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Lecture 9

Covariant electrodynamics

WS2010/11: ‚Introduction to Nuclear and Particle Physics‘ 1


1. Lorentz Group
Consider Lorentz transformations – pseudo-orthogonal transformations in
4-dimentional vector space (Minkowski space)
Notation:
x1
4-vectors: (1) T = transposition
x2
( x1 , x2 , x3 , x4 )T =
x3
with contravariant components x4
(upper indices)
(2)

Note: covariant components (lower indices) are defined by

x0 = ct , x1 = − x, x2 = − y , x3 = − z (3)

The transformation between covariant and contravariant components is

(4)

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1. Lorentz Group
Pseudometric tensor:
(5)

For any space-time vector we get:

(6)

where the vector x’ is the result of a Lorentz transformation Λµν :

(7)

such that (8)

• Pseudo-orthogonality relation: (9)

which implies that the pseudometric tensor is Lorentz invariant !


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1. Lorentz Group
In matrix form: (10)

where , and 14 is the 4x4 unitary matrix (11)

The inverse Lorentz transformation reads:


(12)

From (9), (6) we obtain:

(13)

For the transformation in x1 direction with velocity


the transformation matrix is given by
(14)

with determinant
(15)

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1. Lorentz Group
Properties of Lorentz transformations:
1) Two Lorentz transformations
(16)

applied successively (17)

appear as a single Lorentz transformation. In matrix form:


(18)

(19)

2) The neutral element is the 4x4 unitary matrix 14 for a Lorentz boost with υ =0

3) For each Λ exists the inverse transformation:


(20)

(21)

4) The matrix multiplication is associative the Lorentz transformation is


associative also, ( i.e. the order in which the operations are performed does not matter as long as the
sequence of the operands is not changed.) 5
2. Lorentz Group: scalars, vectors, tensors
1) Lorentz-Scalars transform as:
Λ (22)

Lorentz transformation
Ψ: e.g. electric charge

2) Lorentz-Vectors are defined by the transformation properties as:


(23)

Transformation of covariant components:

(24)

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2. Lorentz Group: vectors, tensors
3) Lorentz-Tensor
Transformation of the covariant components of a Lorentz tensor is defined as:
(25)

Transformation of contravariant-covariant components:

(26)

(27)

4) Higher tensor products (Kronecker products)

e.g. tensor of 3rd order: (28)

Aµ is a vector-component
Tνρ is a tensor-component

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2. Lorentz Group: vectors, tensors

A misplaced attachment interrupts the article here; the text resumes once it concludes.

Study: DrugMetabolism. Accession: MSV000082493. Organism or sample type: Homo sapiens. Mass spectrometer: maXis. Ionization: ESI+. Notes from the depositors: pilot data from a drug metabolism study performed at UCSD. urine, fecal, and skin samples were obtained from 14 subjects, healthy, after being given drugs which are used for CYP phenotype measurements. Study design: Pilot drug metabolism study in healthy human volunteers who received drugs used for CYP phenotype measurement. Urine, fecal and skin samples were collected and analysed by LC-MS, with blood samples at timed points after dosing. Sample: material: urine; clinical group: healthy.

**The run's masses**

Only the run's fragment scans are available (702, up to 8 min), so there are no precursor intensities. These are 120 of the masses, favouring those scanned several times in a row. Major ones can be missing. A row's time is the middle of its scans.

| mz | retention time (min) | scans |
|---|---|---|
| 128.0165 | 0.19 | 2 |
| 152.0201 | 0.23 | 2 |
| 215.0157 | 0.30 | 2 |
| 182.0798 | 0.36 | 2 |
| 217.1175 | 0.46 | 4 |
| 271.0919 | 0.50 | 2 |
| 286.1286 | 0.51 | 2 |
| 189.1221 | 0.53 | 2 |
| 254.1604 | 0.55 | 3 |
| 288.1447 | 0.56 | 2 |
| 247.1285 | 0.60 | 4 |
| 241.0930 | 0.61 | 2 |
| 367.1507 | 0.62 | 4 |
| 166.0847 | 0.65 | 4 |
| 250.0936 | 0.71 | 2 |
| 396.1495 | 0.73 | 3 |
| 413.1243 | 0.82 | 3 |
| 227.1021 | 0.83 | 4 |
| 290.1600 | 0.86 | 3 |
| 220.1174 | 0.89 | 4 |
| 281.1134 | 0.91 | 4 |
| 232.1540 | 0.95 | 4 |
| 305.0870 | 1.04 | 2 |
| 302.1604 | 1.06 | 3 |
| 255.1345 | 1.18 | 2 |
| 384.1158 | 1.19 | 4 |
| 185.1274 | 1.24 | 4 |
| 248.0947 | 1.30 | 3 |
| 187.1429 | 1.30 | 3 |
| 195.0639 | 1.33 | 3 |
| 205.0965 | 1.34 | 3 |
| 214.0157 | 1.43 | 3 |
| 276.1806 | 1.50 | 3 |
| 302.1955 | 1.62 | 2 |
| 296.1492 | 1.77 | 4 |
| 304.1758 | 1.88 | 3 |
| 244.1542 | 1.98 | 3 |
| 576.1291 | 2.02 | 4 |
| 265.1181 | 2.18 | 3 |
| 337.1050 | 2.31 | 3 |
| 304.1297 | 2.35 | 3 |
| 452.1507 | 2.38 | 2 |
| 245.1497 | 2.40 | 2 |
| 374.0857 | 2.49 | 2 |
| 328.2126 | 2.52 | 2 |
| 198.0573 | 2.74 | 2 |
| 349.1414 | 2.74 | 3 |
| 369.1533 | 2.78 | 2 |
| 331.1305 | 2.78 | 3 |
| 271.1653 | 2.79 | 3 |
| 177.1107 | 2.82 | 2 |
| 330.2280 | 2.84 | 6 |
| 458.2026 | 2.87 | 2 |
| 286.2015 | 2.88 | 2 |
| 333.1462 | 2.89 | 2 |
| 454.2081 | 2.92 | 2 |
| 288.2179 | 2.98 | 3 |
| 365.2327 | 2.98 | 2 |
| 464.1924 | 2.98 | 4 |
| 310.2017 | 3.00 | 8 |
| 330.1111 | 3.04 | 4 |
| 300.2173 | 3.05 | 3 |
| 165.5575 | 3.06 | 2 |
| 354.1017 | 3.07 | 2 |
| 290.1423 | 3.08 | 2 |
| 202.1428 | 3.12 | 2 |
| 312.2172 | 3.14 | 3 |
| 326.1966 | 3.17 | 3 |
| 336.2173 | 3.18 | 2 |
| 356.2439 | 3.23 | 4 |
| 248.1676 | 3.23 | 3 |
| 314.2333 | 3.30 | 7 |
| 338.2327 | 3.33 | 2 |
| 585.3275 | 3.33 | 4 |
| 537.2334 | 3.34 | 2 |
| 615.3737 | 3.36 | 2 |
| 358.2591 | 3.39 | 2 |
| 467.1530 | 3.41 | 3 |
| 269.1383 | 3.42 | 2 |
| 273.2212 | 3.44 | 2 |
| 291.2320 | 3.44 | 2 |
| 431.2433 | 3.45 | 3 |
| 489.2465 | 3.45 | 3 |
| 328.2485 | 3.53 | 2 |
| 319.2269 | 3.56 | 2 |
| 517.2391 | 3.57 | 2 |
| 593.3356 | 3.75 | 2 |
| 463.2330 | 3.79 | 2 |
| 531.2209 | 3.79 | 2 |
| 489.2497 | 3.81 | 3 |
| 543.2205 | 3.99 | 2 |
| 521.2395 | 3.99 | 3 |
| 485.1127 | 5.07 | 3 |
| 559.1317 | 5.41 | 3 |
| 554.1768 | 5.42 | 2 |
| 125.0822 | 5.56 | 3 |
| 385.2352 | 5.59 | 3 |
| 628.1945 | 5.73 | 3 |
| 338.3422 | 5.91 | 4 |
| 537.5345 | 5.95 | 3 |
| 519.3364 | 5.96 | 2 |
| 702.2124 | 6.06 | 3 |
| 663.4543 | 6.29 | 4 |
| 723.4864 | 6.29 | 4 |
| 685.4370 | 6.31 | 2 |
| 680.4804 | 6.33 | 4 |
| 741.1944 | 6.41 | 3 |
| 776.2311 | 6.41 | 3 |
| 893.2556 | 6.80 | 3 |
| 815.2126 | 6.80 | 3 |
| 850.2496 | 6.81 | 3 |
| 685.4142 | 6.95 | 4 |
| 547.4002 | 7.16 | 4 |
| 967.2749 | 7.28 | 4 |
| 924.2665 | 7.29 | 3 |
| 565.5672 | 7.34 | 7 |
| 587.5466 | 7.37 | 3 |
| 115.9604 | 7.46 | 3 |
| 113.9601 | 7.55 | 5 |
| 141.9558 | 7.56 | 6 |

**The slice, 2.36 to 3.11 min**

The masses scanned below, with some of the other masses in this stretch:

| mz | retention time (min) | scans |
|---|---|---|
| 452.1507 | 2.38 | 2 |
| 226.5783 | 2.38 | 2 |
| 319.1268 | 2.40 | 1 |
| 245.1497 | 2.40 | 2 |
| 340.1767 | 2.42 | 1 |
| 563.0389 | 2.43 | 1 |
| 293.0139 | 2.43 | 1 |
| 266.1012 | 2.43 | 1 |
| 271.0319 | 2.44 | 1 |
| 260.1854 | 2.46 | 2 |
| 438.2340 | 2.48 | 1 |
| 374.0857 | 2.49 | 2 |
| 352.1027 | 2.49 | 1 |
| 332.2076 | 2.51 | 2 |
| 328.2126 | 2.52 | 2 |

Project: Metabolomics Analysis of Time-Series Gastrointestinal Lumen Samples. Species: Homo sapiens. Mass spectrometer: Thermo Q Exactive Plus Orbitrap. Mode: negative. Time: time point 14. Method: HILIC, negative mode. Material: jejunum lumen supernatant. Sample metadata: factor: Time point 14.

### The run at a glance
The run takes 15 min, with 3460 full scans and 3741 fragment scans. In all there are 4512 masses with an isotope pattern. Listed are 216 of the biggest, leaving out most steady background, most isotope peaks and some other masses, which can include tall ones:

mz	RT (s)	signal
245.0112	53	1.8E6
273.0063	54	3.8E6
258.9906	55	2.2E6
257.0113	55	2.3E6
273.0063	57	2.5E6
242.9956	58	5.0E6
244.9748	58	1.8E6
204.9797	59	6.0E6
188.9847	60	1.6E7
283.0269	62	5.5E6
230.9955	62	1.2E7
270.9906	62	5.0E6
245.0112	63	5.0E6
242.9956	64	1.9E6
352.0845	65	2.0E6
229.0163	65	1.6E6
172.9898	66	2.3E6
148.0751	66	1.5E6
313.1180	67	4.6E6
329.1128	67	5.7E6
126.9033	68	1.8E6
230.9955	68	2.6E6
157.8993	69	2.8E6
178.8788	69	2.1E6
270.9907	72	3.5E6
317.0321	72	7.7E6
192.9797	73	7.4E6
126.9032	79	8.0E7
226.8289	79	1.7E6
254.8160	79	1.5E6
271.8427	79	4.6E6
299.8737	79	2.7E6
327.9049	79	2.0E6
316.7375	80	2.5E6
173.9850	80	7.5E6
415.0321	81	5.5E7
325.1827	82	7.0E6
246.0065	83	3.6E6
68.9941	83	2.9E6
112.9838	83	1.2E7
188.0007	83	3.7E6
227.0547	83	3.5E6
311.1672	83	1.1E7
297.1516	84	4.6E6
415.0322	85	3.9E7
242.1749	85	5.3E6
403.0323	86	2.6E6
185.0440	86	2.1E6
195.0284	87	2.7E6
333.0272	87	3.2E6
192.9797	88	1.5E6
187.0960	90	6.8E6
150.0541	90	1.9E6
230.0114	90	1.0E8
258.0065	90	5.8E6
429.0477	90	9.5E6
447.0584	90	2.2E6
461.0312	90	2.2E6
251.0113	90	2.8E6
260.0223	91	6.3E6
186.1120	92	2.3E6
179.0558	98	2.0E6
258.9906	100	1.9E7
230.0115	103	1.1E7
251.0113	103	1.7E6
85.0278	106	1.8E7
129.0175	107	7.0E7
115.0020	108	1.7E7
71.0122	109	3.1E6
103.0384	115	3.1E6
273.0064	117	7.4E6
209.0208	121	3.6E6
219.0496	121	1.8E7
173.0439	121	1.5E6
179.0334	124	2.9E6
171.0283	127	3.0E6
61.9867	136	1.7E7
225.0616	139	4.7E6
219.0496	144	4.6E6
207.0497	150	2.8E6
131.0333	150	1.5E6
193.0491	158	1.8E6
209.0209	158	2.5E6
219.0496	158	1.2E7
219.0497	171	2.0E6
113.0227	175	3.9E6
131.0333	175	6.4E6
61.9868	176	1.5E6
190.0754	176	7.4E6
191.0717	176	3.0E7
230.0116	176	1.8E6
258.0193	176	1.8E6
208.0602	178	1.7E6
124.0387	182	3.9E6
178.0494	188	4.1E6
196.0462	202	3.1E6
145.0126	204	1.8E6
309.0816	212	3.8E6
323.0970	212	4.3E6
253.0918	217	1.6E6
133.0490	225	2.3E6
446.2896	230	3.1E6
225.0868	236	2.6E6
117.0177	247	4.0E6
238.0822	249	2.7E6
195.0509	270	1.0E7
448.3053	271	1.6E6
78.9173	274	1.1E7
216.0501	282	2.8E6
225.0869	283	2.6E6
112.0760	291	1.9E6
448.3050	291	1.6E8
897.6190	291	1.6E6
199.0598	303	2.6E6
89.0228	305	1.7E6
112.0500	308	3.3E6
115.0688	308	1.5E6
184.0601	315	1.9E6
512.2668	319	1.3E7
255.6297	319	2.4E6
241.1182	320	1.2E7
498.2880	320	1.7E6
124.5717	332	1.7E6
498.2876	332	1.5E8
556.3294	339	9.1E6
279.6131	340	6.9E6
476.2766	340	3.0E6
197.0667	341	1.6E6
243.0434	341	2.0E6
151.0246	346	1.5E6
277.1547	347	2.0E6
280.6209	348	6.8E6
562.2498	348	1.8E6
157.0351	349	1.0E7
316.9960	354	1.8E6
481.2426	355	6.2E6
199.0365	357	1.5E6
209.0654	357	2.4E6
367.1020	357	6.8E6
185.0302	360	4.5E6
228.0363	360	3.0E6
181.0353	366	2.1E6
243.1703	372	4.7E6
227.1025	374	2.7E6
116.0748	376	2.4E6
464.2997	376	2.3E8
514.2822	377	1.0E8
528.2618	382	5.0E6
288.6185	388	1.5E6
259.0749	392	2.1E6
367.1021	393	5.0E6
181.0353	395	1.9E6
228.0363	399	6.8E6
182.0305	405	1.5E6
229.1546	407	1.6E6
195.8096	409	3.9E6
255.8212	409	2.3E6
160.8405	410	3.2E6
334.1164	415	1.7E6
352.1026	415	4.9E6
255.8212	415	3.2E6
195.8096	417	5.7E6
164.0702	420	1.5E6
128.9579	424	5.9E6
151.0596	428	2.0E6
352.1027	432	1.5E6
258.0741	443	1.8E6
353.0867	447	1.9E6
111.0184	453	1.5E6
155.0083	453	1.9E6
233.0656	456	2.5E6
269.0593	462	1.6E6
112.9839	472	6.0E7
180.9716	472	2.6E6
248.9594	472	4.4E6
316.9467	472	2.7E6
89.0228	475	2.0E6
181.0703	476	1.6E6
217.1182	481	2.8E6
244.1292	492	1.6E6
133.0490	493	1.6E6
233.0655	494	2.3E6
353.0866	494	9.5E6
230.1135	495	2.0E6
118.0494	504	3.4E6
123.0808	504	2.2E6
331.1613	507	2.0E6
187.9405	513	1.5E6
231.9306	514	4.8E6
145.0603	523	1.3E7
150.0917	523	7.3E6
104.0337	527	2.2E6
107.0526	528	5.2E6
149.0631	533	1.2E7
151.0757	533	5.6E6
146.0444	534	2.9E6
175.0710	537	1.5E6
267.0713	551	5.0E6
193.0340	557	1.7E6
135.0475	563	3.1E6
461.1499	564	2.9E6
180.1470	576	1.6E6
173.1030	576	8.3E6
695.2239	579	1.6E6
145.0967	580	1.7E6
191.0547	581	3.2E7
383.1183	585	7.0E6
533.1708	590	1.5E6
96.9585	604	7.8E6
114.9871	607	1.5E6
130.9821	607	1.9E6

5) Covariant trace
Consider e.g. the trace of a tensor of 2nd order: (29)

After Lorentz transformation it has to transform as a scalar:


(30)
Cf. Eq.(27)

6) Fundamental Levi-Civita-Pseudo-tensor (or permutation tensor)


if (µ,ν,ρ,σ) is an even permutation of (0,1,2,3)
(31)
if (µ,ν,ρ,σ) is an odd permutation of (0,1,2,3)

in all other cases

Pseudo-tensor,
since (32)

After Lorentz transformation we get:


(33)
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2. Lorentz Group: vectors, tensors
Covariant differentiation:
(34)

Since Ψ’ is a Lorentz scalar and (35)

(36)
the 4-derivative is a covariant 4-vector:

Note: the total derivative is a scalar: (37)

The 4-divergence of a Lorentz vector is a Lorentz scalar:

(38)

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2. Lorentz Group: vectors, tensors
If one introduces the 4-vector (39)

ít follows from (38):


(40)
Thus the D’Alembert-Operator
(41)

is also invariant under Lorentz transformations, i.e.

(42)

In general: The scalar product of two Lorentz vectors is a Lorentz scalar:

(43)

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3. Vector current
The continuity equation:
(44)

New notation: (45)

ρ is the charge density and j1, j2,j3 are the 3-components of the currect
In covariant notation we get:
(46)

• In a system with a charge distribution at rest we have:


(47)

As a covariant component of a 4-vector, jµ‘ must be also invariant under


Lorentz transformations with velocity in x1-direction:
(48)

and transformes as
(49)
with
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3. Vector current
The Lorentz transformation of the volume from frame Σ to Σ‘ reads:

(50)

One obtains in any frame the charge invariance:

(51)
Q=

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4. The four-potential
Consider the vector potential A and scalar potential Φ
The Lorentz gauge reads:
(52)

The wave equation:


(53)

0 is the electric constant, 0 is the magnetic constant.

One can also write in covariant notation:


(54)

using that (55)

Then Eq. (53) reads: (56)

The Lorentz covariance of Eq. (52) can be also written in the form:

(57)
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4. The four-potential
Consequences:
• Lorentz invariance of the continuity equation and gauge condition:
(57)
If in the frame Σ

then in the frame Σ‘ we also have


(58)

Since eq. (53) is covariant, the same result will be in Σ and Σ‘

(59)

thus
(60)

This is the covariance of classical electrodynamics!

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5. Plane-waves
Consider plane-waves in vacuum in the inertial system Σ:

(61)

with (62)

Due to the covariance of the homogenuous wave equation


(63)

a transformation to another system Σ’ gives:

(64)

Accordingly, the phase of the plane wave should be also invariant:


(65)

as in case of a point-like excitation, where the wave fronts are spherical surfaces
moving with the velocity of light c.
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5. Plane-waves
Since the phase in Eq. (64) is an invariant scalar product, the k must be the